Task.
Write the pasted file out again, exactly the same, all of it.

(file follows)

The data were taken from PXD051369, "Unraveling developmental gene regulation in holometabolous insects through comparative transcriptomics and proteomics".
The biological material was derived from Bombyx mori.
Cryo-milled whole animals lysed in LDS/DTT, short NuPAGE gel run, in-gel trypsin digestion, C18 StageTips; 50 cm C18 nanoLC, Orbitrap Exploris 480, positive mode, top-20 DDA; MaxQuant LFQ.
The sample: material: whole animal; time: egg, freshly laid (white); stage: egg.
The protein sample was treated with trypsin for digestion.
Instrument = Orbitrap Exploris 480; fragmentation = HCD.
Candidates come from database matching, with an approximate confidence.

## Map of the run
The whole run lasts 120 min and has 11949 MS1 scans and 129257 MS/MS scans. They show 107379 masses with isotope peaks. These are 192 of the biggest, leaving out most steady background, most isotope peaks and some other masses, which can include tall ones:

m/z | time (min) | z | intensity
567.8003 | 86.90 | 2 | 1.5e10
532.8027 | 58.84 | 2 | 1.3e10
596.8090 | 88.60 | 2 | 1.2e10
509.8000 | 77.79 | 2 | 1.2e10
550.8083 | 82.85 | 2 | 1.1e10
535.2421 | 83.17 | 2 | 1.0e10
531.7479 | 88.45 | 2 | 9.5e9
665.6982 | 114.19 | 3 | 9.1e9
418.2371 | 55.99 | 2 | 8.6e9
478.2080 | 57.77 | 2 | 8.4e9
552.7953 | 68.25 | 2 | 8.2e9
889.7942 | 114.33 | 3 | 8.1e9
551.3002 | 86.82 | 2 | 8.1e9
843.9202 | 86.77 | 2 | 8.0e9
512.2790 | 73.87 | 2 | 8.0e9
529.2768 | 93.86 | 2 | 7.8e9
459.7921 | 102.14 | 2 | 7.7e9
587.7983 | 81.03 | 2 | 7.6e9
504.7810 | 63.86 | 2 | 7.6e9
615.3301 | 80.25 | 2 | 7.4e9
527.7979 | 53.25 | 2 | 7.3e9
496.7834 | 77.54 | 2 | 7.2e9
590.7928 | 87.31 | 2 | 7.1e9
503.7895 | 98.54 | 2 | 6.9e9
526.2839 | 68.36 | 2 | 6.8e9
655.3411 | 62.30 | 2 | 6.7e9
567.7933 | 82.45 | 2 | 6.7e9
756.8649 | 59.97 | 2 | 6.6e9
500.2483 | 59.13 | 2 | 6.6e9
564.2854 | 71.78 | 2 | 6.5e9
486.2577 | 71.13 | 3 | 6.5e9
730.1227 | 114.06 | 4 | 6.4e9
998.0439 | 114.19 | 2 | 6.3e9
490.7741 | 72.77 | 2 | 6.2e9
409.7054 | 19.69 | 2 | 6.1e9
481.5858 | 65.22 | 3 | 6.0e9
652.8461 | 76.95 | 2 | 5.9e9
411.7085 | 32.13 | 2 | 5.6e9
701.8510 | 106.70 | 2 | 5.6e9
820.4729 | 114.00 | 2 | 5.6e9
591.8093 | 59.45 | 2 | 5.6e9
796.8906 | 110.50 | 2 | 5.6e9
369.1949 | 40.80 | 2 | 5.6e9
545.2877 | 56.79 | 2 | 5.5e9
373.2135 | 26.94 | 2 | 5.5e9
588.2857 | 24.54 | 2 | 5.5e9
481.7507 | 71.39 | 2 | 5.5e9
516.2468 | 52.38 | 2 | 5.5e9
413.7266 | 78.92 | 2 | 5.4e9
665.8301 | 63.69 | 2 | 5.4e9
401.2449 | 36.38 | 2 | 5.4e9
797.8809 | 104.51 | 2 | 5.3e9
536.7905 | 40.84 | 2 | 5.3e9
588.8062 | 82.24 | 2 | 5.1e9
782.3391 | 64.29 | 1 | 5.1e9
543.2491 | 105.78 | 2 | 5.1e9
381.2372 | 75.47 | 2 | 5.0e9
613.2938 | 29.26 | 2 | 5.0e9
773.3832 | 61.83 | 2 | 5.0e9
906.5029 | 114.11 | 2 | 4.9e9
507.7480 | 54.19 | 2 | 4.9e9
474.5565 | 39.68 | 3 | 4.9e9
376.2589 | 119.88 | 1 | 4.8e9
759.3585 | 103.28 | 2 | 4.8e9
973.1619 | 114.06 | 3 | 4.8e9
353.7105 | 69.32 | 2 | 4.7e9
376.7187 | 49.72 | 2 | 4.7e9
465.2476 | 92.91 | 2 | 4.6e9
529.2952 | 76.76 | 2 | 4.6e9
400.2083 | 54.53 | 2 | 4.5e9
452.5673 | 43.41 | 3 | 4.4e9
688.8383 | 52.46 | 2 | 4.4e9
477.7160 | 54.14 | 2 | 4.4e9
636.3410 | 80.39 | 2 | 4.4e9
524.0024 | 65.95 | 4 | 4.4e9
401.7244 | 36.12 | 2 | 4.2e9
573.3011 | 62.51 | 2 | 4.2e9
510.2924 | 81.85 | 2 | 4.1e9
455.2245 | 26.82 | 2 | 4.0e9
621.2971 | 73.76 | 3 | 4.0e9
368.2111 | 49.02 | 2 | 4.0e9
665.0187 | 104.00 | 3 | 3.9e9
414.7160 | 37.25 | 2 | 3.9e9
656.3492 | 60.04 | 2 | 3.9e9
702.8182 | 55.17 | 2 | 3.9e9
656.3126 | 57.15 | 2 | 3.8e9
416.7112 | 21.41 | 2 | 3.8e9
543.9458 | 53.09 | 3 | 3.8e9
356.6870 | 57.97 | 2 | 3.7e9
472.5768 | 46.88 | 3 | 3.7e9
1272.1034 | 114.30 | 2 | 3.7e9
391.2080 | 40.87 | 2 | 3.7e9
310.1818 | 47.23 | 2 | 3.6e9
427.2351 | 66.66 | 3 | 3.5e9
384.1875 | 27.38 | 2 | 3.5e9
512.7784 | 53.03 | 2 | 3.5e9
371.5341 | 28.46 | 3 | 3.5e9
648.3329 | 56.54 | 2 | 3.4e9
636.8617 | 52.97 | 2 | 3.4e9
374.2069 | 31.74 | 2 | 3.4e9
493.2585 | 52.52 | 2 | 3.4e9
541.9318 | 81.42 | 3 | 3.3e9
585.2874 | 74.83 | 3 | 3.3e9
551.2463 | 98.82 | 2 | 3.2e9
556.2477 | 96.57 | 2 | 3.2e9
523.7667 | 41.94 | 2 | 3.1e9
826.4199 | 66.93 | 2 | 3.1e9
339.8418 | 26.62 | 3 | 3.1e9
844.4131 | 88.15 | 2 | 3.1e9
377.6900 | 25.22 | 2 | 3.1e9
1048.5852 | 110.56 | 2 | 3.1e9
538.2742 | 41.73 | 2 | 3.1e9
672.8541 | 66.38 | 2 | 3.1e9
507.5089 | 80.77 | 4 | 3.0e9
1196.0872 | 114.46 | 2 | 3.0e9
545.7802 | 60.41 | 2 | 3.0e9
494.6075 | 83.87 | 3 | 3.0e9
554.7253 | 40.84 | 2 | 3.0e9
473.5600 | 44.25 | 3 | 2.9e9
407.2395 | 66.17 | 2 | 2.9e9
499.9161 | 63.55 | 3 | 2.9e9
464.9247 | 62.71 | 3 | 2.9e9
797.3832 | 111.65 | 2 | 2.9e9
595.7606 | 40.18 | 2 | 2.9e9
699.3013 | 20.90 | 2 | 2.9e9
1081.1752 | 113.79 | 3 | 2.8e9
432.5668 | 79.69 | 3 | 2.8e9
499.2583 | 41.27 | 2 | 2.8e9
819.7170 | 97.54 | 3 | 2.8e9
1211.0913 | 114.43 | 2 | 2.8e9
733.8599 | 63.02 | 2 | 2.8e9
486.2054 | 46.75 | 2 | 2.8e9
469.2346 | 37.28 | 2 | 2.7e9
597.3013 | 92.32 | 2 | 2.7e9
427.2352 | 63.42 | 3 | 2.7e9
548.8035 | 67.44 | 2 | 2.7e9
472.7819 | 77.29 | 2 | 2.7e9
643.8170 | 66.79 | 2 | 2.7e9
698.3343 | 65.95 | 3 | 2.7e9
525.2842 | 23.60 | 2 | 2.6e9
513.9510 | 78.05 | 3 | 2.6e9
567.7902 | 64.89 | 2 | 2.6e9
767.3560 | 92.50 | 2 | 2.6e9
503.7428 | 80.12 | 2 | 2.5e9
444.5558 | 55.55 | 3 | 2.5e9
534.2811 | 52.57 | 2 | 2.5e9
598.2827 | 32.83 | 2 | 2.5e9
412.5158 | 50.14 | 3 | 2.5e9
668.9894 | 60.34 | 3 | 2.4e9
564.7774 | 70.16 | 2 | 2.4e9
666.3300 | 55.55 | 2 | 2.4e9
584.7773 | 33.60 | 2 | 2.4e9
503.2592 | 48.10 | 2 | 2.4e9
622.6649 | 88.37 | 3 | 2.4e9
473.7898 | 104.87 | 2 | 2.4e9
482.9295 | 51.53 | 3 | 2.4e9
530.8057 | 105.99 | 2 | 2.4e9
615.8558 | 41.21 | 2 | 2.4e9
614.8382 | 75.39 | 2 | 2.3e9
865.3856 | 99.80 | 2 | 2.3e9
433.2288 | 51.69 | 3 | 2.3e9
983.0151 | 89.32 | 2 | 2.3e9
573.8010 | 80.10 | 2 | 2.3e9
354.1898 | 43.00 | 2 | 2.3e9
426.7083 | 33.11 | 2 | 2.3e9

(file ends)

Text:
The data were taken from PXD051369, "Unraveling developmental gene regulation in holometabolous insects through comparative transcriptomics and proteomics".
The biological material was derived from Bombyx mori.
Cryo-milled whole animals lysed in LDS/DTT, short NuPAGE gel run, in-gel trypsin digestion, C18 StageTips; 50 cm C18 nanoLC, Orbitrap Exploris 480, positive mode, top-20 DDA; MaxQuant LFQ.
The sample: material: whole animal; time: egg, freshly laid (white); stage: egg.
The protein sample was treated with trypsin for digestion.
Instrument = Orbitrap Exploris 480; fragmentation = HCD.
Candidates come from database matching, with an approximate confidence.

## Map of the run
The whole run lasts 120 min and has 11949 MS1 scans and 129257 MS/MS scans. They show 107379 masses with isotope peaks. These are 192 of the biggest, leaving out most steady background, most isotope peaks and some other masses, which can include tall ones:

m/z | time (min) | z | intensity
567.8003 | 86.90 | 2 | 1.5e10
532.8027 | 58.84 | 2 | 1.3e10
596.8090 | 88.60 | 2 | 1.2e10
509.8000 | 77.79 | 2 | 1.2e10
550.8083 | 82.85 | 2 | 1.1e10
535.2421 | 83.17 | 2 | 1.0e10
531.7479 | 88.45 | 2 | 9.5e9
665.6982 | 114.19 | 3 | 9.1e9
418.2371 | 55.99 | 2 | 8.6e9
478.2080 | 57.77 | 2 | 8.4e9
552.7953 | 68.25 | 2 | 8.2e9
889.7942 | 114.33 | 3 | 8.1e9
551.3002 | 86.82 | 2 | 8.1e9
843.9202 | 86.77 | 2 | 8.0e9
512.2790 | 73.87 | 2 | 8.0e9
529.2768 | 93.86 | 2 | 7.8e9
459.7921 | 102.14 | 2 | 7.7e9
587.7983 | 81.03 | 2 | 7.6e9
504.7810 | 63.86 | 2 | 7.6e9
615.3301 | 80.25 | 2 | 7.4e9
527.7979 | 53.25 | 2 | 7.3e9
496.7834 | 77.54 | 2 | 7.2e9
590.7928 | 87.31 | 2 | 7.1e9
503.7895 | 98.54 | 2 | 6.9e9
526.2839 | 68.36 | 2 | 6.8e9
655.3411 | 62.30 | 2 | 6.7e9
567.7933 | 82.45 | 2 | 6.7e9
756.8649 | 59.97 | 2 | 6.6e9
500.2483 | 59.13 | 2 | 6.6e9
564.2854 | 71.78 | 2 | 6.5e9
486.2577 | 71.13 | 3 | 6.5e9
730.1227 | 114.06 | 4 | 6.4e9
998.0439 | 114.19 | 2 | 6.3e9
490.7741 | 72.77 | 2 | 6.2e9
409.7054 | 19.69 | 2 | 6.1e9
481.5858 | 65.22 | 3 | 6.0e9
652.8461 | 76.95 | 2 | 5.9e9
411.7085 | 32.13 | 2 | 5.6e9
701.8510 | 106.70 | 2 | 5.6e9
820.4729 | 114.00 | 2 | 5.6e9
591.8093 | 59.45 | 2 | 5.6e9
796.8906 | 110.50 | 2 | 5.6e9
369.1949 | 40.80 | 2 | 5.6e9
545.2877 | 56.79 | 2 | 5.5e9
373.2135 | 26.94 | 2 | 5.5e9
588.2857 | 24.54 | 2 | 5.5e9
481.7507 | 71.39 | 2 | 5.5e9
516.2468 | 52.38 | 2 | 5.5e9
413.7266 | 78.92 | 2 | 5.4e9
665.8301 | 63.69 | 2 | 5.4e9
401.2449 | 36.38 | 2 | 5.4e9
797.8809 | 104.51 | 2 | 5.3e9
536.7905 | 40.84 | 2 | 5.3e9
588.8062 | 82.24 | 2 | 5.1e9
782.3391 | 64.29 | 1 | 5.1e9
543.2491 | 105.78 | 2 | 5.1e9
381.2372 | 75.47 | 2 | 5.0e9
613.2938 | 29.26 | 2 | 5.0e9
773.3832 | 61.83 | 2 | 5.0e9
906.5029 | 114.11 | 2 | 4.9e9
507.7480 | 54.19 | 2 | 4.9e9
474.5565 | 39.68 | 3 | 4.9e9
376.2589 | 119.88 | 1 | 4.8e9
759.3585 | 103.28 | 2 | 4.8e9
973.1619 | 114.06 | 3 | 4.8e9
353.7105 | 69.32 | 2 | 4.7e9
376.7187 | 49.72 | 2 | 4.7e9
465.2476 | 92.91 | 2 | 4.6e9
529.2952 | 76.76 | 2 | 4.6e9
400.2083 | 54.53 | 2 | 4.5e9
452.5673 | 43.41 | 3 | 4.4e9
688.8383 | 52.46 | 2 | 4.4e9
477.7160 | 54.14 | 2 | 4.4e9
636.3410 | 80.39 | 2 | 4.4e9
524.0024 | 65.95 | 4 | 4.4e9
401.7244 | 36.12 | 2 | 4.2e9
573.3011 | 62.51 | 2 | 4.2e9
510.2924 | 81.85 | 2 | 4.1e9
455.2245 | 26.82 | 2 | 4.0e9
621.2971 | 73.76 | 3 | 4.0e9
368.2111 | 49.02 | 2 | 4.0e9
665.0187 | 104.00 | 3 | 3.9e9
414.7160 | 37.25 | 2 | 3.9e9
656.3492 | 60.04 | 2 | 3.9e9
702.8182 | 55.17 | 2 | 3.9e9
656.3126 | 57.15 | 2 | 3.8e9
416.7112 | 21.41 | 2 | 3.8e9
543.9458 | 53.09 | 3 | 3.8e9
356.6870 | 57.97 | 2 | 3.7e9
472.5768 | 46.88 | 3 | 3.7e9
1272.1034 | 114.30 | 2 | 3.7e9
391.2080 | 40.87 | 2 | 3.7e9
310.1818 | 47.23 | 2 | 3.6e9
427.2351 | 66.66 | 3 | 3.5e9
384.1875 | 27.38 | 2 | 3.5e9
512.7784 | 53.03 | 2 | 3.5e9
371.5341 | 28.46 | 3 | 3.5e9
648.3329 | 56.54 | 2 | 3.4e9
636.8617 | 52.97 | 2 | 3.4e9
374.2069 | 31.74 | 2 | 3.4e9
493.2585 | 52.52 | 2 | 3.4e9
541.9318 | 81.42 | 3 | 3.3e9
585.2874 | 74.83 | 3 | 3.3e9
551.2463 | 98.82 | 2 | 3.2e9
556.2477 | 96.57 | 2 | 3.2e9
523.7667 | 41.94 | 2 | 3.1e9
826.4199 | 66.93 | 2 | 3.1e9
339.8418 | 26.62 | 3 | 3.1e9
844.4131 | 88.15 | 2 | 3.1e9
377.6900 | 25.22 | 2 | 3.1e9
1048.5852 | 110.56 | 2 | 3.1e9
538.2742 | 41.73 | 2 | 3.1e9
672.8541 | 66.38 | 2 | 3.1e9
507.5089 | 80.77 | 4 | 3.0e9
1196.0872 | 114.46 | 2 | 3.0e9
545.7802 | 60.41 | 2 | 3.0e9
494.6075 | 83.87 | 3 | 3.0e9
554.7253 | 40.84 | 2 | 3.0e9
473.5600 | 44.25 | 3 | 2.9e9
407.2395 | 66.17 | 2 | 2.9e9
499.9161 | 63.55 | 3 | 2.9e9
464.9247 | 62.71 | 3 | 2.9e9
797.3832 | 111.65 | 2 | 2.9e9
595.7606 | 40.18 | 2 | 2.9e9
699.3013 | 20.90 | 2 | 2.9e9
1081.1752 | 113.79 | 3 | 2.8e9
432.5668 | 79.69 | 3 | 2.8e9
499.2583 | 41.27 | 2 | 2.8e9
819.7170 | 97.54 | 3 | 2.8e9
1211.0913 | 114.43 | 2 | 2.8e9
733.8599 | 63.02 | 2 | 2.8e9
486.2054 | 46.75 | 2 | 2.8e9
469.2346 | 37.28 | 2 | 2.7e9
597.3013 | 92.32 | 2 | 2.7e9
427.2352 | 63.42 | 3 | 2.7e9
548.8035 | 67.44 | 2 | 2.7e9
472.7819 | 77.29 | 2 | 2.7e9
643.8170 | 66.79 | 2 | 2.7e9
698.3343 | 65.95 | 3 | 2.7e9
525.2842 | 23.60 | 2 | 2.6e9
513.9510 | 78.05 | 3 | 2.6e9
567.7902 | 64.89 | 2 | 2.6e9
767.3560 | 92.50 | 2 | 2.6e9
503.7428 | 80.12 | 2 | 2.5e9
444.5558 | 55.55 | 3 | 2.5e9
534.2811 | 52.57 | 2 | 2.5e9
598.2827 | 32.83 | 2 | 2.5e9
412.5158 | 50.14 | 3 | 2.5e9
668.9894 | 60.34 | 3 | 2.4e9
564.7774 | 70.16 | 2 | 2.4e9
666.3300 | 55.55 | 2 | 2.4e9
584.7773 | 33.60 | 2 | 2.4e9
503.2592 | 48.10 | 2 | 2.4e9
622.6649 | 88.37 | 3 | 2.4e9
473.7898 | 104.87 | 2 | 2.4e9
482.9295 | 51.53 | 3 | 2.4e9
530.8057 | 105.99 | 2 | 2.4e9
615.8558 | 41.21 | 2 | 2.4e9
614.8382 | 75.39 | 2 | 2.3e9
865.3856 | 99.80 | 2 | 2.3e9
433.2288 | 51.69 | 3 | 2.3e9
983.0151 | 89.32 | 2 | 2.3e9
573.8010 | 80.10 | 2 | 2.3e9
354.1898 | 43.00 | 2 | 2.3e9
426.7083 | 33.11 | 2 | 2.3e9